Shalom y’all from one of the most beautiful places in the world, Camp Tel Yehudah!
Welcome to this episode of Better Know a Jewish Holiday!
Saturday night marks the beginning of the Shavuot; The fighting feast of weeks!
Shavuot (shah-voo-OHT) is a multifaceted holiday with a wide variety of meanings and traditions.
No, it’s fine. I’ll walk you through it. Jews spend the 49 days after Passover counting down to Shavuot, a process called the Omer. For more information on that process, you can check out our helpful Lag Ba’Omer post.
As the Omer comes to an end, we reach two major events in Jewish history. The first, well, is kind of a big deal.
After crossing the Red Sea, the Jews wander around for just a little while until they find themselves at Mt. Sinai. There they get ready to receive the Torah, the central text and teaching of Jewish tradition.
According to the Torah, G-d decides (s)he’s going to speak directly to the Jewish people and give them the Ten Commandments. As one might expect, hearing the voice of G-d was just a liiiiiiitle too much for the Israelites.
So Moses went up instead to get the Ten Commandments and the rest of the Torah. We all know how it went from there.
The giving/receiving of the Torah was a monumental moment for the Jewish people and the world. It forms the backbone of the three monotheistic religions that together make up more than half of the world’s population.
This year, there’s a beautiful coincidence, pointed out by my soon-to-be rabbinical school classmate Ben Perlstein:
“What is particularly amazing about Shavuot this year is that it falls during another season of sacred counting and revelation: the Muslim month of Ramadan. Because the Muslim calendar—unlike the Jewish calendar—follows a lunar cycle with no leap years, Ramadan travels through the seasons from year to year, and so this overlap between Jewish and Muslim revelation holidays does not happen very often.”
“What is even more amazing about how Shavuot and Ramadan are slated to coincide is that over these next few observances Shavuot will consistently fall within a day of the sixth night of Ramadan… and a Muslim hadith tells us that the Torah was revealed to the prophet Muhammed on the sixth night of Ramadan (Musnad Ahmad 16536).”
I just find that really cool and awesome and wanted to share. There’s a lot more about the whole “getting the Torah” thing, but I’ve been working for the past week and a half to prepare this place for 140 16-year-olds to show up so you’re getting a bit of an abridged version.
On to other things about Shavuot, Much like today’s American Jewish community, the Jews who lived in ancient Israel were an agricultural people.
Okay, now that we got that out of our system. Shavuot was the holiday marking the bringing of the first fruits to the Temple in Jerusalem. Another name for the holiday is Chag Ha-Bikkurim, which translates to the Festival of the First Fruits.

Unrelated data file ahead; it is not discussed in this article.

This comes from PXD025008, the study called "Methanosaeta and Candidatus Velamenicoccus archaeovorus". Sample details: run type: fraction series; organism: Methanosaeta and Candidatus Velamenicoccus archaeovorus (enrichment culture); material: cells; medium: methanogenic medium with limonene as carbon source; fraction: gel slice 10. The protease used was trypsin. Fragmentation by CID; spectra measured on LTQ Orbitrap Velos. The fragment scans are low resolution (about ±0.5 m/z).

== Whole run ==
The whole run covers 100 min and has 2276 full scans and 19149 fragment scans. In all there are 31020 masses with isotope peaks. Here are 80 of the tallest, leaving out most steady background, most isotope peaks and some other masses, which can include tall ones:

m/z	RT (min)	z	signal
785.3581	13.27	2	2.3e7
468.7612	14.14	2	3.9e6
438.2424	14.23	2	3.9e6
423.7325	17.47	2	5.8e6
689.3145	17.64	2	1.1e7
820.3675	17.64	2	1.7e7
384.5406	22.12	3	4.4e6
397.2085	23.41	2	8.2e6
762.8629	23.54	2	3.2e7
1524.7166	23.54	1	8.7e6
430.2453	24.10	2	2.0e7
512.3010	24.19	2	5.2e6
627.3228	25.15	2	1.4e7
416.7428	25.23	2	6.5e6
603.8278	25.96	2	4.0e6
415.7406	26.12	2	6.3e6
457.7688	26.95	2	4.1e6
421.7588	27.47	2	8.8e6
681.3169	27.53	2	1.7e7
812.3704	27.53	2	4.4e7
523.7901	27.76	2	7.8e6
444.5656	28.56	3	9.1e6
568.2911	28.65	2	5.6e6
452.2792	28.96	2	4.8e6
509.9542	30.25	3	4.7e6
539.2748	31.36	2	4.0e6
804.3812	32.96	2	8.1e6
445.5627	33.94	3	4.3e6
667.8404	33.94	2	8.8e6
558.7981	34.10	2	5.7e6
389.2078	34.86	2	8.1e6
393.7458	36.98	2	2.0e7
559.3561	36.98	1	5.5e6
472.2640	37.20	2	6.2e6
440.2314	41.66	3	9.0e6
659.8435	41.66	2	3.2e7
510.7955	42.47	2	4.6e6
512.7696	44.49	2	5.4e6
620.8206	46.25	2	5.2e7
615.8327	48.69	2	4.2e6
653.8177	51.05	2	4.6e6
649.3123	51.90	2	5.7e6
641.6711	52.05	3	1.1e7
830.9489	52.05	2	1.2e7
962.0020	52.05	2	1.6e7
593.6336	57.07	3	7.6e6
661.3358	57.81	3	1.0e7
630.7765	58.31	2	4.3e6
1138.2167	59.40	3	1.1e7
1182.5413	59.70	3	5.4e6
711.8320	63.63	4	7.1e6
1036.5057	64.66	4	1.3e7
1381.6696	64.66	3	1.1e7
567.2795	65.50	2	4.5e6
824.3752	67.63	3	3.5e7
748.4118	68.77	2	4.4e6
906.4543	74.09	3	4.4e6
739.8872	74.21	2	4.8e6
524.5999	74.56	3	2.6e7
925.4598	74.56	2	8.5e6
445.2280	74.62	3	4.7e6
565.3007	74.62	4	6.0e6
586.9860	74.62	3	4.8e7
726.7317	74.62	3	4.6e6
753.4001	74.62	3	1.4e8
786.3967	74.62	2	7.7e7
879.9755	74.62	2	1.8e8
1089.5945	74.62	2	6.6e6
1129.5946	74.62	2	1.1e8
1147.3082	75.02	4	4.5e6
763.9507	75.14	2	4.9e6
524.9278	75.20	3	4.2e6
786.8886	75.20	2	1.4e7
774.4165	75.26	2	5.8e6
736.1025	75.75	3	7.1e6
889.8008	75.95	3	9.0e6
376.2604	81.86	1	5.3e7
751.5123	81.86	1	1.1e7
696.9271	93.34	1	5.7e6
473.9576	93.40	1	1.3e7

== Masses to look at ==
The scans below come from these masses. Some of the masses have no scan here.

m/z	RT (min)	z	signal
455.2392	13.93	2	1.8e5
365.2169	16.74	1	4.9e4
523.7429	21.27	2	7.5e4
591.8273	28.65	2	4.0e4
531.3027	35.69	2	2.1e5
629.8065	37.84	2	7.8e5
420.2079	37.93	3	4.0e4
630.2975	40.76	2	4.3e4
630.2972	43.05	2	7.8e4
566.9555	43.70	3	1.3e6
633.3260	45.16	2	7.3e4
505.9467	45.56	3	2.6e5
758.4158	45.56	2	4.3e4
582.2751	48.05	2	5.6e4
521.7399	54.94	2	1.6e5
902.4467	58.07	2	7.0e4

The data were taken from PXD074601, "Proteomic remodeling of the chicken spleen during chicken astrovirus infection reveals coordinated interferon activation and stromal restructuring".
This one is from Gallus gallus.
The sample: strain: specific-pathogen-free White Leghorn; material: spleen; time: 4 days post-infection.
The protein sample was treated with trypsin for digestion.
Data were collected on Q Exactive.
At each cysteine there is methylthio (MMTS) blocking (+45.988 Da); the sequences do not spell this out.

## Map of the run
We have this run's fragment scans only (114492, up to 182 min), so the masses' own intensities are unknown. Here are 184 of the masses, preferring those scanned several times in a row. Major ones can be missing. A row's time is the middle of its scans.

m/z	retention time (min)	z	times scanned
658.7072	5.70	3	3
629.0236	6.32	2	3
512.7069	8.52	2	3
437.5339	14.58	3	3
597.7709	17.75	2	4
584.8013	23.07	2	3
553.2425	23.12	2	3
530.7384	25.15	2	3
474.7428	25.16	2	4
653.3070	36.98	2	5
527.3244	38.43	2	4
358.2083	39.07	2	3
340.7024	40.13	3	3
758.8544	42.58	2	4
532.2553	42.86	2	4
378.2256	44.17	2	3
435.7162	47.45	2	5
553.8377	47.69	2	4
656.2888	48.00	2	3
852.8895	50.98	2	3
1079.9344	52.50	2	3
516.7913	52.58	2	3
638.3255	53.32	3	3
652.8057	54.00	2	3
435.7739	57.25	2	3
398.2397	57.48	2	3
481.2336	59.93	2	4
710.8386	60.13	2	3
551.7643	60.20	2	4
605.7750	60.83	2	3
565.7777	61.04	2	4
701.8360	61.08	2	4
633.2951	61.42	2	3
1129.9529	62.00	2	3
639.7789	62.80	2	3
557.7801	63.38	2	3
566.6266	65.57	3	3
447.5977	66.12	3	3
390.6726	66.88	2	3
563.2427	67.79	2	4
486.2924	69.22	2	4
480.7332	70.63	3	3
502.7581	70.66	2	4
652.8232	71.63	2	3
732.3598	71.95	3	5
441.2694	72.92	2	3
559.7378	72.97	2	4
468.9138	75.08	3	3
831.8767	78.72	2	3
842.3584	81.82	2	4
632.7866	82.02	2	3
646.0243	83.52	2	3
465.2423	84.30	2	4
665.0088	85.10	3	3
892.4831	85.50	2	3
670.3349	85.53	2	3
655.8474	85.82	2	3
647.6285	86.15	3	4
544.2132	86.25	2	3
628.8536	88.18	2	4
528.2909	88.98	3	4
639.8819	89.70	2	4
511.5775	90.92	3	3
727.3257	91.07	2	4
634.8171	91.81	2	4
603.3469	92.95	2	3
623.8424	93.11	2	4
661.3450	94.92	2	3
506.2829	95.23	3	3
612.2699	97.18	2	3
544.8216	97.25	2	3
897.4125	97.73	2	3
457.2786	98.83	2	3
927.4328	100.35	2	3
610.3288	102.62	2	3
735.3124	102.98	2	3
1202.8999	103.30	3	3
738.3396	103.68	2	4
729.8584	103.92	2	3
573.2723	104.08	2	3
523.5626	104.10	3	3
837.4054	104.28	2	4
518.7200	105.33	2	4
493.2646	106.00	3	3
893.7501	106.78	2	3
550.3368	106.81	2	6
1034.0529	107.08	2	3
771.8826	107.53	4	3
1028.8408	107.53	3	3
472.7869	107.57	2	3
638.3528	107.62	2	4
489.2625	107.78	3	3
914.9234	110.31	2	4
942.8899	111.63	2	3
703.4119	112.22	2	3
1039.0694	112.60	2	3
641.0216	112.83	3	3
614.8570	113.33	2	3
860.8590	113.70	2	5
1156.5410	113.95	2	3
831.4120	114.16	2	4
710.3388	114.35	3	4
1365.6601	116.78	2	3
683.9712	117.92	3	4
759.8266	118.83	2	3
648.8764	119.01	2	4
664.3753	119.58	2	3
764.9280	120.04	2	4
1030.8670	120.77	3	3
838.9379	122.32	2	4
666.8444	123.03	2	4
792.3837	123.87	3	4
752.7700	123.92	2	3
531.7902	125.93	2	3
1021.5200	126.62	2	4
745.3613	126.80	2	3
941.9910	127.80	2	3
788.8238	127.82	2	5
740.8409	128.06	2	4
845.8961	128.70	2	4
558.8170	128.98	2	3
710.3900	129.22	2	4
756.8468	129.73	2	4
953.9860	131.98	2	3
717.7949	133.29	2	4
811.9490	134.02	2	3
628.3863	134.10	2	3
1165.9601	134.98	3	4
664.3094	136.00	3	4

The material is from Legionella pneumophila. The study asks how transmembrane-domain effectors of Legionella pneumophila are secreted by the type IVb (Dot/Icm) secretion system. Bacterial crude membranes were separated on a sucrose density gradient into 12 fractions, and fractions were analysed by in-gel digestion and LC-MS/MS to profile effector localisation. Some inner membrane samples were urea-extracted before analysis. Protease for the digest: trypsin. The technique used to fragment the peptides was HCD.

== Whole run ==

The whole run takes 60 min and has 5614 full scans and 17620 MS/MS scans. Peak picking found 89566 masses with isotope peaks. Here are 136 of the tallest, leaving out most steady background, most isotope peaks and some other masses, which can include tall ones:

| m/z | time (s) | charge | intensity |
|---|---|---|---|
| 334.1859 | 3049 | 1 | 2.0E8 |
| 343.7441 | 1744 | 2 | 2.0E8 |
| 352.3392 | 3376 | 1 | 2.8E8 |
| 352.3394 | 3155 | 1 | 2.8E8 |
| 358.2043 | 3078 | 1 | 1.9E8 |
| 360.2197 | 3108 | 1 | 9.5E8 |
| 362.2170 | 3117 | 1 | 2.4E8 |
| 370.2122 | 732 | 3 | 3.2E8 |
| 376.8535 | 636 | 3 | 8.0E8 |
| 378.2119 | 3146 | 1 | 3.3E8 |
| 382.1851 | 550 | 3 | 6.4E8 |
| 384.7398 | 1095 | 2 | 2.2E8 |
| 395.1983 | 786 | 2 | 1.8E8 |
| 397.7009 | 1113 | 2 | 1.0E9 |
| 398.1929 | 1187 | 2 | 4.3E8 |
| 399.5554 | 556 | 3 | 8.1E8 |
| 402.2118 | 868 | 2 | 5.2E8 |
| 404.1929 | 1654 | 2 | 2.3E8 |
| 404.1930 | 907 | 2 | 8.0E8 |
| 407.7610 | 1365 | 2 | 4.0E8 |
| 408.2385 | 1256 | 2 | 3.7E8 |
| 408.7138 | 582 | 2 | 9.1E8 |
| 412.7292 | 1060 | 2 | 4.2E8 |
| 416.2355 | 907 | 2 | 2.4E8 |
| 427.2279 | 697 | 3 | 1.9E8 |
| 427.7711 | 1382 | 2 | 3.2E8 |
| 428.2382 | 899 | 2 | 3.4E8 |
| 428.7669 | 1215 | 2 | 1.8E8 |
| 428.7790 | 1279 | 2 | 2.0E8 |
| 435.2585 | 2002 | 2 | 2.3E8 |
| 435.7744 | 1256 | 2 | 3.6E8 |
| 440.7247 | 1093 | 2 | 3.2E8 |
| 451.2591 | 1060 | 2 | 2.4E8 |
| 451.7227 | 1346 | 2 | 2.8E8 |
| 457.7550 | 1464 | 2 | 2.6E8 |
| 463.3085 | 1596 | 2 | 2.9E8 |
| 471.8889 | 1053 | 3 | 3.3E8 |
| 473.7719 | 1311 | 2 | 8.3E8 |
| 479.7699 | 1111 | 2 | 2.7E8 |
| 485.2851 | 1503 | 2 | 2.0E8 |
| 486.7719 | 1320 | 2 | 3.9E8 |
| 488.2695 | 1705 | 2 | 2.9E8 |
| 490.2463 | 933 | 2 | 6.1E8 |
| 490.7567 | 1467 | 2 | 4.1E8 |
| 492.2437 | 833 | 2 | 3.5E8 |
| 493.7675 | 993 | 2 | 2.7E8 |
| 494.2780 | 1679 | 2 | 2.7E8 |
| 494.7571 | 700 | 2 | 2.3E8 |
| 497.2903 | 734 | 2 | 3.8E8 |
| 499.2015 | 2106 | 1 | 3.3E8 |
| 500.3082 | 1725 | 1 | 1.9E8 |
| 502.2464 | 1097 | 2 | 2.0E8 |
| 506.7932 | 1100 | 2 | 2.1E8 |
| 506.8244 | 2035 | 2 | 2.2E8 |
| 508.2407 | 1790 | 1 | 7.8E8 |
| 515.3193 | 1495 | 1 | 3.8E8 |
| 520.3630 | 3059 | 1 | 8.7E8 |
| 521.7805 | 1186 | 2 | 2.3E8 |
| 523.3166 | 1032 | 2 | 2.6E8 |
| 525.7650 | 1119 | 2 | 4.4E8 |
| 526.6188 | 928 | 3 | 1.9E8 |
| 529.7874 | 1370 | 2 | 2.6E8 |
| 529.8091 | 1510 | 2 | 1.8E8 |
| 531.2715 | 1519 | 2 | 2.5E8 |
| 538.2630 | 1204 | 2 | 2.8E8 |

As Jews returned to Israel in the early 20th century, this aspect of the festival was revived, especially on the kibbutzim and moshavim—collective agricultural villages scattered throughout the country.
To this day, Kibbutzim and other agricultural communities in Israel and around the world celebrate the holiday with a distinct harvest theme.
On Shavuot we read the story of Ruth, one of the first and most well-known Jewish converts. She paved the way for many other lesser-known non-Jews over the years to discover and adopt our traditions.
Anyway, Ruth was a Moabite woman who married this Israelite dude Mahlon during the period after the Jews entered the land of Israel but before Saul was named king. Unfortunately there was a famine that killed all the men in the family, leaving Ruth with her Israelite/Jewish mother-in-law Naomi and her Moabite sister-in-law Orpah.
Naomi tells Ruth and Orpah they’re free to leave her and find new husbands. Orpah reluctantly leaves, but Ruth hits Naomi with one of those famous Biblical lines: “Don’t urge me to leave you or to turn back from you. Where you go I will go, and where you stay I will stay. Your people will be my people and your God my God.”
So Ruth and Naomi move back to Israel and it’s right around the time of the harvest (one reason why it’s believed the book is read at this time). In Jewish law, you have to leave behind anything you drop in the fields during the harvest for poor gleaners.
So Ruth is gleaning in the fields of this dude named Boaz. Long story short (not that long of a story), Boaz turns out to be a relative of Mahlon, which means he and Ruth are actually kinda supposed to get married. Also he’s really nice and they like each other so that works out nicely… and they get hitched.
Best of all, their great-grandson is King David!! Woo!! We like him a lot, and can you believe his great grandma was a convert from a totally different tribe who immigrated to Israelite territory?? Almost like we shouldn’t be xenophobic and scared of people who appear to be different from us, idk, maybe I’m reading too much into it.
Lastly but not leastly, we eat a lot of dairy foods on Shavuot! Which makes a lot of Ashkenazi (Eastern European) Jews get all:
There are a lot of reasons why we do this, including but not limited to it being a reminder of the promise that the land of Israel will flow with "milk and honey" and that it’s the way we’ve always done it.
And with that, I say Shabbat Shalom, Chag Sameach and have a wonderful three days!!